5.1. In intervention study, were subjects, clinicians/practitioners, and investigators blinded to treatment group, as appropriate? No
  5.2. Were data collectors blinded for outcomes assessment? (If outcome is measured using an objective test, such as a lab value, this criterion is assumed to be met.) Yes
  5.3. In cohort study or cross-sectional study, were measurements of outcomes and risk factors blinded? N/A
  5.4. In case control study, was case definition explicit and case ascertainment not influenced by exposure status? N/A
  5.5. In diagnostic study, were test results blinded to patient history and other test results? N/A
6. Were intervention/therapeutic regimens/exposure factor or procedure and any comparison(s) described in detail? Were interveningfactors described? Yes
  6.1. In RCT or other intervention trial, were protocols described for all regimens studied? Yes
  6.2. In observational study, were interventions, study settings, and clinicians/provider described? N/A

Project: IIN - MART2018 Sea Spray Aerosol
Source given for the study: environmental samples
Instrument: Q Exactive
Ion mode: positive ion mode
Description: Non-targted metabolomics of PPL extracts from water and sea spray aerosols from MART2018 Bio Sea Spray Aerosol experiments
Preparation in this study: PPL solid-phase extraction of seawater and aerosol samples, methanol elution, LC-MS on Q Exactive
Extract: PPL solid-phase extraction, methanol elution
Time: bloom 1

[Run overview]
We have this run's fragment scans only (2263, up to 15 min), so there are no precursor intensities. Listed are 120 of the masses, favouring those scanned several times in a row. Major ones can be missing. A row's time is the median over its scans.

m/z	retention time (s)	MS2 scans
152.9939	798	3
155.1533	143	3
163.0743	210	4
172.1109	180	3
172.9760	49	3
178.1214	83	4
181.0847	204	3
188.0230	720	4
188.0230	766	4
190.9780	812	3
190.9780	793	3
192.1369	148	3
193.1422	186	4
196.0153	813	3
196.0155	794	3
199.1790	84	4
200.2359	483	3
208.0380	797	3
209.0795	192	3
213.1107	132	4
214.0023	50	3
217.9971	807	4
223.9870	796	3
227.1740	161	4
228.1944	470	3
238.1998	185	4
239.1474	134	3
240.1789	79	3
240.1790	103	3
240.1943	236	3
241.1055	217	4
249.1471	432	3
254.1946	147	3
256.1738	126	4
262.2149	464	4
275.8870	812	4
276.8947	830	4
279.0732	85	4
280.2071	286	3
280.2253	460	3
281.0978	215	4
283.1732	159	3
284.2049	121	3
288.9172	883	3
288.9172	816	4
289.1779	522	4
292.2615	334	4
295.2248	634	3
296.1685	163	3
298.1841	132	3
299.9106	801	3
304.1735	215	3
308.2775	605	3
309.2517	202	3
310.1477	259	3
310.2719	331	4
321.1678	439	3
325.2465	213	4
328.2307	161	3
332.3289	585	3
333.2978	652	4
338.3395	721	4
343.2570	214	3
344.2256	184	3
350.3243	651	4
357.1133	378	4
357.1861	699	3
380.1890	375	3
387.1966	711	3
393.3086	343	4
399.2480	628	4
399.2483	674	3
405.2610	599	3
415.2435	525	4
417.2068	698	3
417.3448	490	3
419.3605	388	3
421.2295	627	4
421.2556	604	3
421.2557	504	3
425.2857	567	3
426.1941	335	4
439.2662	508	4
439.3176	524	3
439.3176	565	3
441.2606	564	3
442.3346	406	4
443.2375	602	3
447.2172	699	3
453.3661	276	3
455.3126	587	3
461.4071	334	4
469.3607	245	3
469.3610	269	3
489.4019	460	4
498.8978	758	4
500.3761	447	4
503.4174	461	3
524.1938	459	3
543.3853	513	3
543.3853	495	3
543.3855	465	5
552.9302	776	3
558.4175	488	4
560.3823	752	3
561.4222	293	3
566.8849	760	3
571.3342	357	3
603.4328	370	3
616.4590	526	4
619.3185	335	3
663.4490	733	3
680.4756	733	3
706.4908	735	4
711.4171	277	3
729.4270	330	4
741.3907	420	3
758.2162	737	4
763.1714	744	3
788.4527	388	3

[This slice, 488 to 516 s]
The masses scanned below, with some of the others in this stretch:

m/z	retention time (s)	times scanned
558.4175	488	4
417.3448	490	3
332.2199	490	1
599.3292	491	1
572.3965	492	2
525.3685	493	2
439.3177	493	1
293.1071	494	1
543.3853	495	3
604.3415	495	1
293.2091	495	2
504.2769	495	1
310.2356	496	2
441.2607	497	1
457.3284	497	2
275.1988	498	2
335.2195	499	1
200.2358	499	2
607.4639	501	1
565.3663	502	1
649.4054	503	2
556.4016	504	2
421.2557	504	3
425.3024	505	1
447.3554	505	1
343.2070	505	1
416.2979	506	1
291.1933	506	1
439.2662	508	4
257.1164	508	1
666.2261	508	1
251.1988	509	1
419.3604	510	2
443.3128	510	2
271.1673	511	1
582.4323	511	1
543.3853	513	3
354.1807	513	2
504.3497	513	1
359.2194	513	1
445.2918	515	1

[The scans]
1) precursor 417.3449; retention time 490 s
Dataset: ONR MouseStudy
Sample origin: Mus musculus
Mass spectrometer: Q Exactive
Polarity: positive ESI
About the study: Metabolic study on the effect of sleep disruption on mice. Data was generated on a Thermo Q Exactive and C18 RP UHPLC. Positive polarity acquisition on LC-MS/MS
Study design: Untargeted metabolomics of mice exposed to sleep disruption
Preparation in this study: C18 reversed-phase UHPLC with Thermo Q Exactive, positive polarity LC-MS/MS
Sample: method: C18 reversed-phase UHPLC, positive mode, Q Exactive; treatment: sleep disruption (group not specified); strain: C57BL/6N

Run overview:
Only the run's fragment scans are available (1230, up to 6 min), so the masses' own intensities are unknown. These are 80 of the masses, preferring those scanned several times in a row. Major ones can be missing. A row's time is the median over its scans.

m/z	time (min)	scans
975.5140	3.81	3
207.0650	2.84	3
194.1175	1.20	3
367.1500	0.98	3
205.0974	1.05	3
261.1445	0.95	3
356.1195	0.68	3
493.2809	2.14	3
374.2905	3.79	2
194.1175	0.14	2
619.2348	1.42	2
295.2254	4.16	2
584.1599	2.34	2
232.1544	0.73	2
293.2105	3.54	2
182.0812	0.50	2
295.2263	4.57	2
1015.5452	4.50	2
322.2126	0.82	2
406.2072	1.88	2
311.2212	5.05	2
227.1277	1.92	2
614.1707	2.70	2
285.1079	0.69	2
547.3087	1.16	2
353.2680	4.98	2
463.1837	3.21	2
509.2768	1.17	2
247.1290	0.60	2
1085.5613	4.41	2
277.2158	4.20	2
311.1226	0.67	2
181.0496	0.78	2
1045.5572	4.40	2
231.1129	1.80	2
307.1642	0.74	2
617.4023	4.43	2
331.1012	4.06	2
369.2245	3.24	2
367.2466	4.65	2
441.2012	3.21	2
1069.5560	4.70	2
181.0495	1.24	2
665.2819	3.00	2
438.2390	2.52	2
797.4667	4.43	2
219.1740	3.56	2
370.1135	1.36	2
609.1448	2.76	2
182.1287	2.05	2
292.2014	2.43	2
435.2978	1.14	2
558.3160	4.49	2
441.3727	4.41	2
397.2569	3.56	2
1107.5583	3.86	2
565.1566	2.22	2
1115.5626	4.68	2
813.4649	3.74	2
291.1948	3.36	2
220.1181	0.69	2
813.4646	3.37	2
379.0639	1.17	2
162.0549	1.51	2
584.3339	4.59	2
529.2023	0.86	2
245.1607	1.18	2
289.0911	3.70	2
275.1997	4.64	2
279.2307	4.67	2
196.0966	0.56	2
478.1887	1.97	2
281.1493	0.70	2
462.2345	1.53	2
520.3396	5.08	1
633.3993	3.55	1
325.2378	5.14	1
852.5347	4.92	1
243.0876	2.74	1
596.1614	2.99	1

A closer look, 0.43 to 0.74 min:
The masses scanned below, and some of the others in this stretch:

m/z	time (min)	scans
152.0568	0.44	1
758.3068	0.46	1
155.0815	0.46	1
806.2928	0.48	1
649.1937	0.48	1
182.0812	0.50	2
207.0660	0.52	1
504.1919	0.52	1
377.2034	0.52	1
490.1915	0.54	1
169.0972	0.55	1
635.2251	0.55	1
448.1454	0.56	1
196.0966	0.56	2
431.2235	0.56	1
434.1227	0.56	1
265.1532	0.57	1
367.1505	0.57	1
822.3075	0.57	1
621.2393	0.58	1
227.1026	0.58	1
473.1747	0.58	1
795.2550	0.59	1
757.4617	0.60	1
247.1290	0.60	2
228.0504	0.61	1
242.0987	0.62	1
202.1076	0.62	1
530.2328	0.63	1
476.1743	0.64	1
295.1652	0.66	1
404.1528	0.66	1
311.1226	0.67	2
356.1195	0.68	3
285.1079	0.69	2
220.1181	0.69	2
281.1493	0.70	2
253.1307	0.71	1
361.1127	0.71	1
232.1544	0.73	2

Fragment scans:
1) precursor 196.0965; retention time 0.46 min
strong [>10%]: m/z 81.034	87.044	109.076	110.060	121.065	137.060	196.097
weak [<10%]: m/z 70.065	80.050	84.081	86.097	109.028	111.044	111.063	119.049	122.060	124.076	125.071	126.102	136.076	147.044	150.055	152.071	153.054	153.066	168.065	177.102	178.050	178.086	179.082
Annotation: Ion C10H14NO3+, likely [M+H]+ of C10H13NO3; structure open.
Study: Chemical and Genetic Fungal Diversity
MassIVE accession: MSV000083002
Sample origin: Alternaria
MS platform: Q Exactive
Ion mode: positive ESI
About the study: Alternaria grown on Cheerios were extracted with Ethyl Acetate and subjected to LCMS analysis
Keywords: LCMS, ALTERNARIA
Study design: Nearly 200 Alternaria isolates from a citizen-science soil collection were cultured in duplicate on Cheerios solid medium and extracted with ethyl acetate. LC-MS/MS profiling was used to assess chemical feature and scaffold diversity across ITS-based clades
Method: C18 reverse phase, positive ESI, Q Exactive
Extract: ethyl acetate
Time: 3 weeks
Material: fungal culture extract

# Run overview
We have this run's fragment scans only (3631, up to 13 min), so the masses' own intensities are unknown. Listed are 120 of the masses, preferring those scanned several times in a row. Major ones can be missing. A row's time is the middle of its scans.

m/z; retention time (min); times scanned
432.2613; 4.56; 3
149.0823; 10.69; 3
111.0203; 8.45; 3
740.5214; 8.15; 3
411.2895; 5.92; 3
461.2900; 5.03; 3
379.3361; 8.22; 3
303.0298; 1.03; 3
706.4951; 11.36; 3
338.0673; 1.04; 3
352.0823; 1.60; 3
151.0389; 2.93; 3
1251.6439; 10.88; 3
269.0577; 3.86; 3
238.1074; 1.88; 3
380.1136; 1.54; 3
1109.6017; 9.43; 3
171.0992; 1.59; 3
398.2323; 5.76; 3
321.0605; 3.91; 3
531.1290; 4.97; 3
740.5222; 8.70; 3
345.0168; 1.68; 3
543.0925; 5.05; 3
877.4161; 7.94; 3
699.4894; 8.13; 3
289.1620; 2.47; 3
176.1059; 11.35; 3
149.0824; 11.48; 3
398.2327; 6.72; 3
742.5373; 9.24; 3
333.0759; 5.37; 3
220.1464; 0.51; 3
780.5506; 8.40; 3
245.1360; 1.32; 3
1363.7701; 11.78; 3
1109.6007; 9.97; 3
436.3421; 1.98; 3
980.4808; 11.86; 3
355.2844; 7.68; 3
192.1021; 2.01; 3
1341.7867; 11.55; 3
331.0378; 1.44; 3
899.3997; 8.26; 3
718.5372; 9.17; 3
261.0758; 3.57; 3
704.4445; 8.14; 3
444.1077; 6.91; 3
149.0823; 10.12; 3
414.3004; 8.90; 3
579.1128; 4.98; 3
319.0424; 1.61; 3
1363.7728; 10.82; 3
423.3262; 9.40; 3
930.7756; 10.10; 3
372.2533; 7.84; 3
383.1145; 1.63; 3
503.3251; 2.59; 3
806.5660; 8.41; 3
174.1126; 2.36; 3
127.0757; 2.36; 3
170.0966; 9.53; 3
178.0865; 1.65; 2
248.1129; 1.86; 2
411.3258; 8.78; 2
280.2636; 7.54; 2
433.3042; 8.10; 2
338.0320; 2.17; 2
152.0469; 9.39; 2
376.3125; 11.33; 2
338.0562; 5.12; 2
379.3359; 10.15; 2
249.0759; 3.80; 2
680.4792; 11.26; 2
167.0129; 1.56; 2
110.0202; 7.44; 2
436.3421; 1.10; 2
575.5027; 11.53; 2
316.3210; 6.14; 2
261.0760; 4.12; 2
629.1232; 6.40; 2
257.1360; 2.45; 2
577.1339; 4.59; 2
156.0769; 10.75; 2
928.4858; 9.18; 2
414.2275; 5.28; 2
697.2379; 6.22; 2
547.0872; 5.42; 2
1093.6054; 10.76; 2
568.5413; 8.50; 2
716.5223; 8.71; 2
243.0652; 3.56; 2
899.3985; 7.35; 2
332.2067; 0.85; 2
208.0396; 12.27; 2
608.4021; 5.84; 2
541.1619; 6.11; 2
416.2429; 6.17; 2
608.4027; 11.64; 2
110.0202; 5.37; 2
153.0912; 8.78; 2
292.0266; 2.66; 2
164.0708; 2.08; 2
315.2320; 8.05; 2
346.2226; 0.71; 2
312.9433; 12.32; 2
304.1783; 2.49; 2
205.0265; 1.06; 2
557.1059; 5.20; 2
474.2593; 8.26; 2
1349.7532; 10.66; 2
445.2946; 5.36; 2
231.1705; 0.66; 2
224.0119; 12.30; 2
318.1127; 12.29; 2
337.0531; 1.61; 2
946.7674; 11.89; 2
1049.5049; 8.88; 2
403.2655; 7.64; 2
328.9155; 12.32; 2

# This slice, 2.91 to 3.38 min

6.3. Was the intensity and duration of the intervention or exposure factor sufficient to produce a meaningful effect? Yes
  6.4. Was the amount of exposure and, if relevant, subject/patient compliance measured? Yes
  6.5. Were co-interventions (e.g., ancillary treatments, other therapies) described? Yes
  6.6. Were extra or unplanned treatments described? N/A
  6.7. Was the information for 6.4, 6.5, and 6.6 assessed the same way for all groups? Yes
  6.8. In diagnostic study, were details of test administration and replication sufficient? N/A
7. Were outcomes clearly defined and the measurements valid and reliable? Yes
  7.1. Were primary and secondary endpoints described and relevant to the question? Yes